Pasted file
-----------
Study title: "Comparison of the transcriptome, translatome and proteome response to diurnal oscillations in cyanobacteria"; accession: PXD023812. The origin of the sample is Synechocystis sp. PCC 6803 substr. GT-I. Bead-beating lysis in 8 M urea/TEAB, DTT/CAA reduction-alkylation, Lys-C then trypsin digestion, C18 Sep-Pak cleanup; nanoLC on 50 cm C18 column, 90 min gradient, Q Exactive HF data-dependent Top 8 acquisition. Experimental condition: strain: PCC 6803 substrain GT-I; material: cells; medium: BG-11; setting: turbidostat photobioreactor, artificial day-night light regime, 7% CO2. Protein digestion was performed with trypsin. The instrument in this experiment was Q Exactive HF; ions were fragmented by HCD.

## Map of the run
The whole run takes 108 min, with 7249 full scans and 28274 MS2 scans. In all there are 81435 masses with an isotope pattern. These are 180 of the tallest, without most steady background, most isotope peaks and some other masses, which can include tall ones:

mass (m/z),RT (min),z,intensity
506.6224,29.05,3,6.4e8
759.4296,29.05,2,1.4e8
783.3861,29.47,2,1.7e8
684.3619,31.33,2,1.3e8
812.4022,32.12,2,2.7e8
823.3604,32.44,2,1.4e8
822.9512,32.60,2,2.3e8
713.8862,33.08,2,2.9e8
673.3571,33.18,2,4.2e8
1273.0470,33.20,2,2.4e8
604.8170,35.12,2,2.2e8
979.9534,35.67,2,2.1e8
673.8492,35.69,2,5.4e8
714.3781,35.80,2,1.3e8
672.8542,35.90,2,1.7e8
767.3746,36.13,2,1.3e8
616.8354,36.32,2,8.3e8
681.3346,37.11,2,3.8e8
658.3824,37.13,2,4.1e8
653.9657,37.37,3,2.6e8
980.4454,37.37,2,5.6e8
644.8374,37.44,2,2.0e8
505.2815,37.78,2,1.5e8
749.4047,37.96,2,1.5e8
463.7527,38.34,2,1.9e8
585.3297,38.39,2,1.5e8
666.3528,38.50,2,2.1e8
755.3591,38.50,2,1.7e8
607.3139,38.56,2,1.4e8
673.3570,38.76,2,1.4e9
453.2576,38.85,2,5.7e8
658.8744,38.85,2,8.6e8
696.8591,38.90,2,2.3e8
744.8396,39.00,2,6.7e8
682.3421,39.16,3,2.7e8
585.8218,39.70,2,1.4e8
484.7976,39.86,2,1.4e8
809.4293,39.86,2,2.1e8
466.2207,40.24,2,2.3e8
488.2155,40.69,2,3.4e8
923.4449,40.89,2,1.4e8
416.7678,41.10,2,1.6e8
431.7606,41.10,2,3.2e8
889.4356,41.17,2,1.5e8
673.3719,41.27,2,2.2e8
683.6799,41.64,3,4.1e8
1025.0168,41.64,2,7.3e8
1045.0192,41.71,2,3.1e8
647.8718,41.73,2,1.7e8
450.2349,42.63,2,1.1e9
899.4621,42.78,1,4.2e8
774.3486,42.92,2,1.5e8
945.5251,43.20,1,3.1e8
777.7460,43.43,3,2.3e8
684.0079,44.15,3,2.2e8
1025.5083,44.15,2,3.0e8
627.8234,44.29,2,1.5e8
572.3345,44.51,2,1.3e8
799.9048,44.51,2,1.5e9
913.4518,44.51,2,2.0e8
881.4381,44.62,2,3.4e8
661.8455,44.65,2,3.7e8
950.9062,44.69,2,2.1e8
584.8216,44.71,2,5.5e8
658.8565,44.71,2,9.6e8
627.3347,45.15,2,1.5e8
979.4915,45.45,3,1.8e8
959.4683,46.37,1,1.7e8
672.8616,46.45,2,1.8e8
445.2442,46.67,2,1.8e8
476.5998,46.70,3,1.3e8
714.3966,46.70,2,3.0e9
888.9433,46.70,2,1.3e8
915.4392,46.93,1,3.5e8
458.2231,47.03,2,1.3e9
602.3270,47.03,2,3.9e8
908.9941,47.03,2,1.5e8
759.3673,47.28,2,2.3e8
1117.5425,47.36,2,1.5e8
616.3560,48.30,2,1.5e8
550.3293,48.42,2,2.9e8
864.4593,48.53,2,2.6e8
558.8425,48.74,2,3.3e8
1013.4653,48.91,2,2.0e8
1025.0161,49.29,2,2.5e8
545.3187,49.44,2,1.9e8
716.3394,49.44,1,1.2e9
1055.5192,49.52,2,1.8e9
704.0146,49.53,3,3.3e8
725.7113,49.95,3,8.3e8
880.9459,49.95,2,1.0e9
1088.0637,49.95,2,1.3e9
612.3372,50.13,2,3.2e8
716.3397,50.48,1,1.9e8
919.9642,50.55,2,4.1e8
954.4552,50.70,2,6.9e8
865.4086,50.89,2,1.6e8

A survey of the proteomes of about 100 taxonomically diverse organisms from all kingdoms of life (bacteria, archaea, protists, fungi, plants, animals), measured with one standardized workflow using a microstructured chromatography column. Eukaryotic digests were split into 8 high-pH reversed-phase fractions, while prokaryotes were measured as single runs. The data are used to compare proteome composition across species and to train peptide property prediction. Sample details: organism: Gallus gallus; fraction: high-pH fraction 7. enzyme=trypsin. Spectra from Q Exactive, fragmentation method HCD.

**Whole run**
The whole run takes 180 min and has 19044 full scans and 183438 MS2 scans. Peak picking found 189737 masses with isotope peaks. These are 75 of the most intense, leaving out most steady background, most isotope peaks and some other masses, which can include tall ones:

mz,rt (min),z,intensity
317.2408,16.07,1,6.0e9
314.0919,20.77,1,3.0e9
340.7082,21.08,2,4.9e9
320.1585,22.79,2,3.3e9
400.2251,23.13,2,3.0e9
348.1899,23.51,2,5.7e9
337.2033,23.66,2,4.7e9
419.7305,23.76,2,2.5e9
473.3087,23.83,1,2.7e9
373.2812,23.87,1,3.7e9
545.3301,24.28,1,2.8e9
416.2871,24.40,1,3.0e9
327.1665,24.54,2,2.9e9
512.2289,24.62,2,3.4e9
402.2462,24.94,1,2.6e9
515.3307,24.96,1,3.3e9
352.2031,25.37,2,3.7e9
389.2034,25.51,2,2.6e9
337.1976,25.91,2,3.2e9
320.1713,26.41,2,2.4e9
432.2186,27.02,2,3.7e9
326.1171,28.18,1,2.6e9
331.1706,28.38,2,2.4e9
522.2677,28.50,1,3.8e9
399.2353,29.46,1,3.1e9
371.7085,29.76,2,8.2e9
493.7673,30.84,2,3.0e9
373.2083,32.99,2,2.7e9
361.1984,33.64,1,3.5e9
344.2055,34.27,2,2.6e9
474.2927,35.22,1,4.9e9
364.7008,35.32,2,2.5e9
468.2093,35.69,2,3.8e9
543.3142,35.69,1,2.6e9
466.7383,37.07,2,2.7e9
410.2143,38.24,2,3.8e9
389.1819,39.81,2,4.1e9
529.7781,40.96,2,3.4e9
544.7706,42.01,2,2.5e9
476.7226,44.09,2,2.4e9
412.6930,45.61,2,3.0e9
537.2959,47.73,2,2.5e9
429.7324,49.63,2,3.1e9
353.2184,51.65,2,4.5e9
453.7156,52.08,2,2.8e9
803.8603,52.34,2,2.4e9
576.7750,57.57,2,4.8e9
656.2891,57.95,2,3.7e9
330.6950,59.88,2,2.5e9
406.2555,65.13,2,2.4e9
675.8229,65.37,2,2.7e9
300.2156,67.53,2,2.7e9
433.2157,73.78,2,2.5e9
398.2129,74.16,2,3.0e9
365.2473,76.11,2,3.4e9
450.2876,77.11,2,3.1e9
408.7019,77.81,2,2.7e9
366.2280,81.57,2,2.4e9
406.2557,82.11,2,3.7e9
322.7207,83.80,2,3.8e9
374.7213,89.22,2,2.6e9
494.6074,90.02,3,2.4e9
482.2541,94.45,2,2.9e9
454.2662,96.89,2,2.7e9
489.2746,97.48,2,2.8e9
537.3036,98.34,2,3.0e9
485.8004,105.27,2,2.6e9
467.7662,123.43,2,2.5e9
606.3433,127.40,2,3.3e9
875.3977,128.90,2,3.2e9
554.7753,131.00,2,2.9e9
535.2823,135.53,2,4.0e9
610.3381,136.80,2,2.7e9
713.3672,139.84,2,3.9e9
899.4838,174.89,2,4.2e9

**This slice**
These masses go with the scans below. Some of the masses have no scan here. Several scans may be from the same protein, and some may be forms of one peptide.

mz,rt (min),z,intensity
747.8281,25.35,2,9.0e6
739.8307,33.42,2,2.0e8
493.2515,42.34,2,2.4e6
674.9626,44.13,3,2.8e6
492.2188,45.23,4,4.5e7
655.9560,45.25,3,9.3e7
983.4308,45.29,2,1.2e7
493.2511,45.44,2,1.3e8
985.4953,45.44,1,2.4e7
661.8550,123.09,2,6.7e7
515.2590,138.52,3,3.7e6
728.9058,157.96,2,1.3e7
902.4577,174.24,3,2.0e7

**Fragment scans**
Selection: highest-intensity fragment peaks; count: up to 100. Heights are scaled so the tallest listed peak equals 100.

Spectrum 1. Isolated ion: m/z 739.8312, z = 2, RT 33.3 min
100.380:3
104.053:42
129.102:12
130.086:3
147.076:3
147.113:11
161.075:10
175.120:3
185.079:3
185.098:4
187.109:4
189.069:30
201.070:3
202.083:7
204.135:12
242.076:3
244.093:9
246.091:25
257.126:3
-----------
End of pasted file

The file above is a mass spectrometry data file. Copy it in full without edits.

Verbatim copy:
Study title: "Comparison of the transcriptome, translatome and proteome response to diurnal oscillations in cyanobacteria"; accession: PXD023812. The origin of the sample is Synechocystis sp. PCC 6803 substr. GT-I. Bead-beating lysis in 8 M urea/TEAB, DTT/CAA reduction-alkylation, Lys-C then trypsin digestion, C18 Sep-Pak cleanup; nanoLC on 50 cm C18 column, 90 min gradient, Q Exactive HF data-dependent Top 8 acquisition. Experimental condition: strain: PCC 6803 substrain GT-I; material: cells; medium: BG-11; setting: turbidostat photobioreactor, artificial day-night light regime, 7% CO2. Protein digestion was performed with trypsin. The instrument in this experiment was Q Exactive HF; ions were fragmented by HCD.

## Map of the run
The whole run takes 108 min, with 7249 full scans and 28274 MS2 scans. In all there are 81435 masses with an isotope pattern. These are 180 of the tallest, without most steady background, most isotope peaks and some other masses, which can include tall ones:

mass (m/z),RT (min),z,intensity
506.6224,29.05,3,6.4e8
759.4296,29.05,2,1.4e8
783.3861,29.47,2,1.7e8
684.3619,31.33,2,1.3e8
812.4022,32.12,2,2.7e8
823.3604,32.44,2,1.4e8
822.9512,32.60,2,2.3e8
713.8862,33.08,2,2.9e8
673.3571,33.18,2,4.2e8
1273.0470,33.20,2,2.4e8
604.8170,35.12,2,2.2e8
979.9534,35.67,2,2.1e8
673.8492,35.69,2,5.4e8
714.3781,35.80,2,1.3e8
672.8542,35.90,2,1.7e8
767.3746,36.13,2,1.3e8
616.8354,36.32,2,8.3e8
681.3346,37.11,2,3.8e8
658.3824,37.13,2,4.1e8
653.9657,37.37,3,2.6e8
980.4454,37.37,2,5.6e8
644.8374,37.44,2,2.0e8
505.2815,37.78,2,1.5e8
749.4047,37.96,2,1.5e8
463.7527,38.34,2,1.9e8
585.3297,38.39,2,1.5e8
666.3528,38.50,2,2.1e8
755.3591,38.50,2,1.7e8
607.3139,38.56,2,1.4e8
673.3570,38.76,2,1.4e9
453.2576,38.85,2,5.7e8
658.8744,38.85,2,8.6e8
696.8591,38.90,2,2.3e8
744.8396,39.00,2,6.7e8
682.3421,39.16,3,2.7e8
585.8218,39.70,2,1.4e8
484.7976,39.86,2,1.4e8
809.4293,39.86,2,2.1e8
466.2207,40.24,2,2.3e8
488.2155,40.69,2,3.4e8
923.4449,40.89,2,1.4e8
416.7678,41.10,2,1.6e8
431.7606,41.10,2,3.2e8
889.4356,41.17,2,1.5e8
673.3719,41.27,2,2.2e8
683.6799,41.64,3,4.1e8
1025.0168,41.64,2,7.3e8
1045.0192,41.71,2,3.1e8
647.8718,41.73,2,1.7e8
450.2349,42.63,2,1.1e9
899.4621,42.78,1,4.2e8
774.3486,42.92,2,1.5e8
945.5251,43.20,1,3.1e8
777.7460,43.43,3,2.3e8
684.0079,44.15,3,2.2e8
1025.5083,44.15,2,3.0e8
627.8234,44.29,2,1.5e8
572.3345,44.51,2,1.3e8
799.9048,44.51,2,1.5e9
913.4518,44.51,2,2.0e8
881.4381,44.62,2,3.4e8
661.8455,44.65,2,3.7e8
950.9062,44.69,2,2.1e8
584.8216,44.71,2,5.5e8
658.8565,44.71,2,9.6e8
627.3347,45.15,2,1.5e8
979.4915,45.45,3,1.8e8
959.4683,46.37,1,1.7e8
672.8616,46.45,2,1.8e8
445.2442,46.67,2,1.8e8
476.5998,46.70,3,1.3e8
714.3966,46.70,2,3.0e9
888.9433,46.70,2,1.3e8
915.4392,46.93,1,3.5e8
458.2231,47.03,2,1.3e9
602.3270,47.03,2,3.9e8
908.9941,47.03,2,1.5e8
759.3673,47.28,2,2.3e8
1117.5425,47.36,2,1.5e8
616.3560,48.30,2,1.5e8
550.3293,48.42,2,2.9e8
864.4593,48.53,2,2.6e8
558.8425,48.74,2,3.3e8
1013.4653,48.91,2,2.0e8
1025.0161,49.29,2,2.5e8
545.3187,49.44,2,1.9e8
716.3394,49.44,1,1.2e9
1055.5192,49.52,2,1.8e9
704.0146,49.53,3,3.3e8
725.7113,49.95,3,8.3e8
880.9459,49.95,2,1.0e9
1088.0637,49.95,2,1.3e9
612.3372,50.13,2,3.2e8
716.3397,50.48,1,1.9e8
919.9642,50.55,2,4.1e8
954.4552,50.70,2,6.9e8
865.4086,50.89,2,1.6e8

A survey of the proteomes of about 100 taxonomically diverse organisms from all kingdoms of life (bacteria, archaea, protists, fungi, plants, animals), measured with one standardized workflow using a microstructured chromatography column. Eukaryotic digests were split into 8 high-pH reversed-phase fractions, while prokaryotes were measured as single runs. The data are used to compare proteome composition across species and to train peptide property prediction. Sample details: organism: Gallus gallus; fraction: high-pH fraction 7. enzyme=trypsin. Spectra from Q Exactive, fragmentation method HCD.

**Whole run**
The whole run takes 180 min and has 19044 full scans and 183438 MS2 scans. Peak picking found 189737 masses with isotope peaks. These are 75 of the most intense, leaving out most steady background, most isotope peaks and some other masses, which can include tall ones:

mz,rt (min),z,intensity
317.2408,16.07,1,6.0e9
314.0919,20.77,1,3.0e9
340.7082,21.08,2,4.9e9
320.1585,22.79,2,3.3e9
400.2251,23.13,2,3.0e9
348.1899,23.51,2,5.7e9
337.2033,23.66,2,4.7e9
419.7305,23.76,2,2.5e9
473.3087,23.83,1,2.7e9
373.2812,23.87,1,3.7e9
545.3301,24.28,1,2.8e9
416.2871,24.40,1,3.0e9
327.1665,24.54,2,2.9e9
512.2289,24.62,2,3.4e9
402.2462,24.94,1,2.6e9
515.3307,24.96,1,3.3e9
352.2031,25.37,2,3.7e9
389.2034,25.51,2,2.6e9
337.1976,25.91,2,3.2e9
320.1713,26.41,2,2.4e9
432.2186,27.02,2,3.7e9
326.1171,28.18,1,2.6e9
331.1706,28.38,2,2.4e9
522.2677,28.50,1,3.8e9
399.2353,29.46,1,3.1e9
371.7085,29.76,2,8.2e9
493.7673,30.84,2,3.0e9
373.2083,32.99,2,2.7e9
361.1984,33.64,1,3.5e9
344.2055,34.27,2,2.6e9
474.2927,35.22,1,4.9e9
364.7008,35.32,2,2.5e9
468.2093,35.69,2,3.8e9
543.3142,35.69,1,2.6e9
466.7383,37.07,2,2.7e9
410.2143,38.24,2,3.8e9
389.1819,39.81,2,4.1e9
529.7781,40.96,2,3.4e9
544.7706,42.01,2,2.5e9
476.7226,44.09,2,2.4e9
412.6930,45.61,2,3.0e9
537.2959,47.73,2,2.5e9
429.7324,49.63,2,3.1e9
353.2184,51.65,2,4.5e9
453.7156,52.08,2,2.8e9
803.8603,52.34,2,2.4e9
576.7750,57.57,2,4.8e9
656.2891,57.95,2,3.7e9
330.6950,59.88,2,2.5e9
406.2555,65.13,2,2.4e9
675.8229,65.37,2,2.7e9
300.2156,67.53,2,2.7e9
433.2157,73.78,2,2.5e9
398.2129,74.16,2,3.0e9
365.2473,76.11,2,3.4e9
450.2876,77.11,2,3.1e9
408.7019,77.81,2,2.7e9
366.2280,81.57,2,2.4e9
406.2557,82.11,2,3.7e9
322.7207,83.80,2,3.8e9
374.7213,89.22,2,2.6e9
494.6074,90.02,3,2.4e9
482.2541,94.45,2,2.9e9
454.2662,96.89,2,2.7e9
489.2746,97.48,2,2.8e9
537.3036,98.34,2,3.0e9
485.8004,105.27,2,2.6e9
467.7662,123.43,2,2.5e9
606.3433,127.40,2,3.3e9
875.3977,128.90,2,3.2e9
554.7753,131.00,2,2.9e9
535.2823,135.53,2,4.0e9
610.3381,136.80,2,2.7e9
713.3672,139.84,2,3.9e9
899.4838,174.89,2,4.2e9

**This slice**
These masses go with the scans below. Some of the masses have no scan here. Several scans may be from the same protein, and some may be forms of one peptide.

mz,rt (min),z,intensity
747.8281,25.35,2,9.0e6
739.8307,33.42,2,2.0e8
493.2515,42.34,2,2.4e6
674.9626,44.13,3,2.8e6
492.2188,45.23,4,4.5e7
655.9560,45.25,3,9.3e7
983.4308,45.29,2,1.2e7
493.2511,45.44,2,1.3e8
985.4953,45.44,1,2.4e7
661.8550,123.09,2,6.7e7
515.2590,138.52,3,3.7e6
728.9058,157.96,2,1.3e7
902.4577,174.24,3,2.0e7

**Fragment scans**
Selection: highest-intensity fragment peaks; count: up to 100. Heights are scaled so the tallest listed peak equals 100.

Spectrum 1. Isolated ion: m/z 739.8312, z = 2, RT 33.3 min
100.380:3
104.053:42
129.102:12
130.086:3
147.076:3
147.113:11
161.075:10
175.120:3
185.079:3
185.098:4
187.109:4
189.069:30
201.070:3
202.083:7
204.135:12
242.076:3
244.093:9
246.091:25
257.126:3